Polypharmacy: Studies have shown that 33% of older adults take at least five medications and that the use of herbal and dietary supplements is increasing among older adults. It’s important to assess for inappropriate use, interactions, or duplications. For example, medications such as amitriptyline are no longer appropriate for long-term use in older adults because of an increased risk for falls. Oncology nurses should review and reconcile patients’ medications (https://doi.org/10.1188/18.CJON.S2.19-25) at every appointment and encourage patients to bring in all medications, including prescriptions, over-the-counter drugs, and supplements.
Additionally, older adult patients may process certain medications differently than younger patients because of age-related changes that affect all organ systems, but particularly the liver and kidneys. Drugs are primarily metabolized in the liver and excreted through the kidneys, but as a person ages, mass and blood flow decrease in both organs, reducing their function and increasing the risk of drug accumulation. For example, morphine should be used with caution in older adults with hepatic or renal insufficiency because accumulation of morphine metabolites can cause sedation, confusion, or respiratory depression.
Screening tools may help nurses identify polypharmacy concerns. Goldberg et al. identified (https://doi.org/10.1188/18.CJON.S2.19-25) the Screening Tool of Older Person’s Prescriptions (STOPP), Screening Tool to Alert Doctors to Right Treatment (START), or Beers criteria.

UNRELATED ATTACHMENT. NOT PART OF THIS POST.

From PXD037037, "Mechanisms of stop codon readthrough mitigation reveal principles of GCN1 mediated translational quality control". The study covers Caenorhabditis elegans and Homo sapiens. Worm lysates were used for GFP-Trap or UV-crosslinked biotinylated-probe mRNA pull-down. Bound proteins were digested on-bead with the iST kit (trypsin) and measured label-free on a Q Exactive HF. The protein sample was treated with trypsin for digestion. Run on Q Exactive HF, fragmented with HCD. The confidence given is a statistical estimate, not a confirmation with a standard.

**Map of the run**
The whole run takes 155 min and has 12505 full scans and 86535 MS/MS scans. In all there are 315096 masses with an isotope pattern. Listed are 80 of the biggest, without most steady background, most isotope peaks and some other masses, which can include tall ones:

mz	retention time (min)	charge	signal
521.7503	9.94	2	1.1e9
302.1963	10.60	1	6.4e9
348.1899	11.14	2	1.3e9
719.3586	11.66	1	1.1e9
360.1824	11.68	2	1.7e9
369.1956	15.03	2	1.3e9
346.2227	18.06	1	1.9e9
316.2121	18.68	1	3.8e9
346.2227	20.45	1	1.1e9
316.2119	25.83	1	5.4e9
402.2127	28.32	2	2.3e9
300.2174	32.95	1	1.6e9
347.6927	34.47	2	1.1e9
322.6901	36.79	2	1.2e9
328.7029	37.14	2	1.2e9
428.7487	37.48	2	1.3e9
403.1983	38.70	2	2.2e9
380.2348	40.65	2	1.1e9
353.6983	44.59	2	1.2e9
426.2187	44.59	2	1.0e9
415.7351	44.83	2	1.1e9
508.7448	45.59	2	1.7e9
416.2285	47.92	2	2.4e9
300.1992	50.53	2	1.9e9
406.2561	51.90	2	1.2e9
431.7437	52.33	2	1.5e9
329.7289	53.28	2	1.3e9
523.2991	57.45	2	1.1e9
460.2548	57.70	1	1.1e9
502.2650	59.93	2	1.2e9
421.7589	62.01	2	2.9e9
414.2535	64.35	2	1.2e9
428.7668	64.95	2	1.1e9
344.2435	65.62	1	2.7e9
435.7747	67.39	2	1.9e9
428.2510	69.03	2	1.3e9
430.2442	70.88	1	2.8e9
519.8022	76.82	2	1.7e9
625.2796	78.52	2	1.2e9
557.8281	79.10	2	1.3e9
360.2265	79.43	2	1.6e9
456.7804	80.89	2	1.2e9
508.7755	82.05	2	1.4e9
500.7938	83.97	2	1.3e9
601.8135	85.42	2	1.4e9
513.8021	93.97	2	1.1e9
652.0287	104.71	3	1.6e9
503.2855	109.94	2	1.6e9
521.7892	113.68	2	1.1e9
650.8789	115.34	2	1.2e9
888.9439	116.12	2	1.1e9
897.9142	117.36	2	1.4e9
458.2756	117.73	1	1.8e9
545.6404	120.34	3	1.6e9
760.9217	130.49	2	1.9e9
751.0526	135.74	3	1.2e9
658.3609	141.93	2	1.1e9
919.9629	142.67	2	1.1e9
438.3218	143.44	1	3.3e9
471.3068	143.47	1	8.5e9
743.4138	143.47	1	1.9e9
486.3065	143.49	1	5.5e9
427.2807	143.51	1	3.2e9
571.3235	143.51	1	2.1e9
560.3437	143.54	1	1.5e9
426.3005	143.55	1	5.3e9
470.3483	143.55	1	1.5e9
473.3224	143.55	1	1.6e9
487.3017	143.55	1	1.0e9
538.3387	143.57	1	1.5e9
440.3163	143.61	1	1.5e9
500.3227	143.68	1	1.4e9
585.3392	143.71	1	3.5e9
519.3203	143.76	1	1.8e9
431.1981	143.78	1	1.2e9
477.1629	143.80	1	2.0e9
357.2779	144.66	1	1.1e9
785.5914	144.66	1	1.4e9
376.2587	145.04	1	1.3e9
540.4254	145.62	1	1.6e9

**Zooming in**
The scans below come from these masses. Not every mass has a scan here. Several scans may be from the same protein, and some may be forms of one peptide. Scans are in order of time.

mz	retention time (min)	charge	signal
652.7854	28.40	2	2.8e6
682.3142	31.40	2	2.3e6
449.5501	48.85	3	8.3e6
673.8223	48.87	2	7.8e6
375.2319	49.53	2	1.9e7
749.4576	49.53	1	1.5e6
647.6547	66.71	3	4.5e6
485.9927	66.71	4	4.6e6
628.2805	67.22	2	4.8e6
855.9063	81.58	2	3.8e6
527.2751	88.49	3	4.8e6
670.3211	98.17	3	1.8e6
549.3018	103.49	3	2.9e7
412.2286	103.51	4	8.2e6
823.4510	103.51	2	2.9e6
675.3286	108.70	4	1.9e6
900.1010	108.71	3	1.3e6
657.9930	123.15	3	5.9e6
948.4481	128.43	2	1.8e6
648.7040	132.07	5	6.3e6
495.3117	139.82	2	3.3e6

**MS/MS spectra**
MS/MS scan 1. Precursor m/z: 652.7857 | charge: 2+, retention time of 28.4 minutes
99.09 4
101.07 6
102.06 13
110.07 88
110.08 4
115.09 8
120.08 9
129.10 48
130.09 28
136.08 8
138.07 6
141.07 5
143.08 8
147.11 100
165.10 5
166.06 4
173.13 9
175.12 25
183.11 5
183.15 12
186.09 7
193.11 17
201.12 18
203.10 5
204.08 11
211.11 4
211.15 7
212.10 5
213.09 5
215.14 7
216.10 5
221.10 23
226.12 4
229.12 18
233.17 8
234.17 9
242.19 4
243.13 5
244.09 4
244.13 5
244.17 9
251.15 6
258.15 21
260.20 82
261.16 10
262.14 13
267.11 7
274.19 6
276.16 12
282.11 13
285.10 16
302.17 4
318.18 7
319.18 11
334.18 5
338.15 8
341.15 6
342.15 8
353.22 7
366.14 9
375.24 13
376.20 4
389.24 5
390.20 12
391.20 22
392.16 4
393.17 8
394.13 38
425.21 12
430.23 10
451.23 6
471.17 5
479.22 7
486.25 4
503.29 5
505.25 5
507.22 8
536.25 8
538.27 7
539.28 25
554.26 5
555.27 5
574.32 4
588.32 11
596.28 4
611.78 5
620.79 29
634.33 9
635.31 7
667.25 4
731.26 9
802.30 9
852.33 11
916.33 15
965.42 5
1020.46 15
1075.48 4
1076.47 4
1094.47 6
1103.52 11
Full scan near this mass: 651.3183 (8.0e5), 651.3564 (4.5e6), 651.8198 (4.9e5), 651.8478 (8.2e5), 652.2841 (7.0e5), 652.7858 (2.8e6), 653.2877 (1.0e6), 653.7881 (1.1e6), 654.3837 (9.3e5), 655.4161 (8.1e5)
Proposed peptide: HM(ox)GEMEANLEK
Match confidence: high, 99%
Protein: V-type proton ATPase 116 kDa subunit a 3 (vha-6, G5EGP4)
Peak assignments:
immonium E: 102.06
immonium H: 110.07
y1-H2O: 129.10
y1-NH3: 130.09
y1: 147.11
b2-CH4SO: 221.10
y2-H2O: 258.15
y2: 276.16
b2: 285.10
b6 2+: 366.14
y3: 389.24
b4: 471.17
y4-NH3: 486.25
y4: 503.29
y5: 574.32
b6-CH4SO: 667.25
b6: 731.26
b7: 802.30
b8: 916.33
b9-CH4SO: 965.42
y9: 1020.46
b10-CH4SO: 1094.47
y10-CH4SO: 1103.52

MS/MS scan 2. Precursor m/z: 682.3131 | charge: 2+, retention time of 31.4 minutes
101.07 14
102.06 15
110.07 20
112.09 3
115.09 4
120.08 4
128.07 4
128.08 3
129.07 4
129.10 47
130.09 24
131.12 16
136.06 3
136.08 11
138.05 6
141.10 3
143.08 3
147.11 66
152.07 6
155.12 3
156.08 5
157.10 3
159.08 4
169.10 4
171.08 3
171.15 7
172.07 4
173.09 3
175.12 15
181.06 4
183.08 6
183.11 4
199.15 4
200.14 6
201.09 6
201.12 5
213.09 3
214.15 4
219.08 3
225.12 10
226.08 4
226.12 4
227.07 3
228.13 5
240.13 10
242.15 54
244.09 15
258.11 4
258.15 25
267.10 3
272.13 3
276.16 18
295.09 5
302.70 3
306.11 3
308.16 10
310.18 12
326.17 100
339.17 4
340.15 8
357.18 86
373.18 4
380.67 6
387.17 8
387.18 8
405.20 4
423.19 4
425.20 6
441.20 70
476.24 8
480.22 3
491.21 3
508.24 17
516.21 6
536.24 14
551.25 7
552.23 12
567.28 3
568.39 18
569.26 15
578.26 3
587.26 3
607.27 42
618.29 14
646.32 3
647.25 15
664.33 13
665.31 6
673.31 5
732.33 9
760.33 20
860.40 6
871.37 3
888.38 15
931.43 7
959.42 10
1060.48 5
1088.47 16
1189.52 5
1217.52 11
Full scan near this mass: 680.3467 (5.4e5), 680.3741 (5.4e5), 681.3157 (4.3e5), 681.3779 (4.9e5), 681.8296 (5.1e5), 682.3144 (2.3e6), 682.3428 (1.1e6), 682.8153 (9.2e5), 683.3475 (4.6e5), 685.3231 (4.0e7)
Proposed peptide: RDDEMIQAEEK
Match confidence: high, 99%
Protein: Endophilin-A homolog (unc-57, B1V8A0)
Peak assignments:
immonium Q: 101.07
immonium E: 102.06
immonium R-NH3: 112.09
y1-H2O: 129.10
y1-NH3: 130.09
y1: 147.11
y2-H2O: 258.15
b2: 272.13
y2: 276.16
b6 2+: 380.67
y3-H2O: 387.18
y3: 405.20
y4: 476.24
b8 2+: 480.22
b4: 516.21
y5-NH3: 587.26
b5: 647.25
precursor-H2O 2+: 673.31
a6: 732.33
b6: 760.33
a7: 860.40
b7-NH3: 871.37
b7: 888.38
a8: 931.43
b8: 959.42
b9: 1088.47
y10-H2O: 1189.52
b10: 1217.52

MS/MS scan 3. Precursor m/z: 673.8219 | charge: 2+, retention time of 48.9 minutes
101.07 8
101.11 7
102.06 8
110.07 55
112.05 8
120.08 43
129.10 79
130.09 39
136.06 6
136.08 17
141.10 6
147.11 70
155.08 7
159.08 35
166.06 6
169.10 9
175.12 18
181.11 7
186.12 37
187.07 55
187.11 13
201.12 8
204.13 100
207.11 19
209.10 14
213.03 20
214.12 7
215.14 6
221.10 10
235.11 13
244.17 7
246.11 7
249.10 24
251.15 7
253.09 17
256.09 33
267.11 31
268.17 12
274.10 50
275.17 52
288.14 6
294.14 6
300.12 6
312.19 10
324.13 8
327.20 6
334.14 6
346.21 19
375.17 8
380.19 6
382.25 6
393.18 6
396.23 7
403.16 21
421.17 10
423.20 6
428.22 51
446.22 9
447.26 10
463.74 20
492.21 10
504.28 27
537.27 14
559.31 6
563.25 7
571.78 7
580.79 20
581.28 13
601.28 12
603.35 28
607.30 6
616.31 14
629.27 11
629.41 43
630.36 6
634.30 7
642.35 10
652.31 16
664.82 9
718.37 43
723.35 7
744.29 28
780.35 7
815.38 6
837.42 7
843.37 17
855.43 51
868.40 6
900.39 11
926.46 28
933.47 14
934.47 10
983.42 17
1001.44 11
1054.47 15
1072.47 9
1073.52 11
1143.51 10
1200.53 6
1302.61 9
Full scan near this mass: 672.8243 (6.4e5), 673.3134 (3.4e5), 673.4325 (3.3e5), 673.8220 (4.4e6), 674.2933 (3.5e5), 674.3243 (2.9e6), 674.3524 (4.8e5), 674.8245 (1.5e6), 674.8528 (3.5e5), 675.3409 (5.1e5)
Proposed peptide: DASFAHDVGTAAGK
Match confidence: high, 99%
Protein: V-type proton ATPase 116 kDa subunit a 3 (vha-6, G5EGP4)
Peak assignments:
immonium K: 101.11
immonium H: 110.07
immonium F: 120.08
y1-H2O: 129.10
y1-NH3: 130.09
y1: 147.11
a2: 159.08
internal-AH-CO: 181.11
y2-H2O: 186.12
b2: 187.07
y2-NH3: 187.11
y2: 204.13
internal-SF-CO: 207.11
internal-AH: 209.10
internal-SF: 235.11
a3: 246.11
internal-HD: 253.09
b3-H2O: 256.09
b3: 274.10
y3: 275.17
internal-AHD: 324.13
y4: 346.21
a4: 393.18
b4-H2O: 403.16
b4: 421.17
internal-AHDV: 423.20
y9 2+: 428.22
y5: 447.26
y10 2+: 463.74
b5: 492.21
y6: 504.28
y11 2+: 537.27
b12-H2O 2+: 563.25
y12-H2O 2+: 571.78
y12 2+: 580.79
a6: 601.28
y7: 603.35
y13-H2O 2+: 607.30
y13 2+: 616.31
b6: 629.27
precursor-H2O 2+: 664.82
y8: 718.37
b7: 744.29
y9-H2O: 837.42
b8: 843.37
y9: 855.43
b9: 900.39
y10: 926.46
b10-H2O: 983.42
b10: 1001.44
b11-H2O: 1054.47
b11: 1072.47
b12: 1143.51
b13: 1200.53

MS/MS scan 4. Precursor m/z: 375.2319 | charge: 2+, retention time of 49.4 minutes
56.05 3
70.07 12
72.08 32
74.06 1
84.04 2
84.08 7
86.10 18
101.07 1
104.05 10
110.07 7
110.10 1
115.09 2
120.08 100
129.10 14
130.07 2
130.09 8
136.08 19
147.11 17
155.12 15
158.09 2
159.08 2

Because geriatric education typically is not part of nursing school curricula, oncology nurses should seek continuing nursing education opportunities to update themselves on caring for their older adult patients. According to preliminary data presented at the 43rd Annual ONS Congress in May 2018, gerontology-focused oncology nursing education improves self-rated preparedness, skill, and comfort in caring for older adult patients with cancer.
Goldberg et al. discussed formal programs (https://doi.org/10.1188/18.CJON.S2.19-25) available through the Geriatric Nursing Education Consortium, End-of-Life Nursing Education Consortium, or Hartford Institute for Geriatric Nursing at the New York University College of Nursing. Online resources are available for nurses who are unable to participate in formal programs (see sidebar).
For more information on gero-oncology care considerations for nurses, refer to the full article by Goldberg et al. in the Clinical Journal of Oncology Nursing (https://doi.org/10.1188/18.CJON.S2.19-25).
This monthly feature offers readers a concise recap of full-length articles published in the Clinical Journal of Oncology Nursing (CJON) or Oncology Nursing Forum. This edition summarizes “Nursing Education: Review of Assessment, Clinical Care, and Implications for Practice Regarding Older Adult Patients With Cancer,” by Jessica I. Goldberg, RN, MSN, AGPCNP-BC, Peggy S. Burhenn, MS, RN-BC, CNS, AOCNS®, and Pamela K. Ginex, EdD, RN, OCN®, which was published in the gero-oncology supplement to the December 2018 issue of CJON. Questions regarding the information presented in this article should be directed to the CJON editor at CJONEditor@ons.org. Photocopying of this article for educational purposes and group discussion is permitted.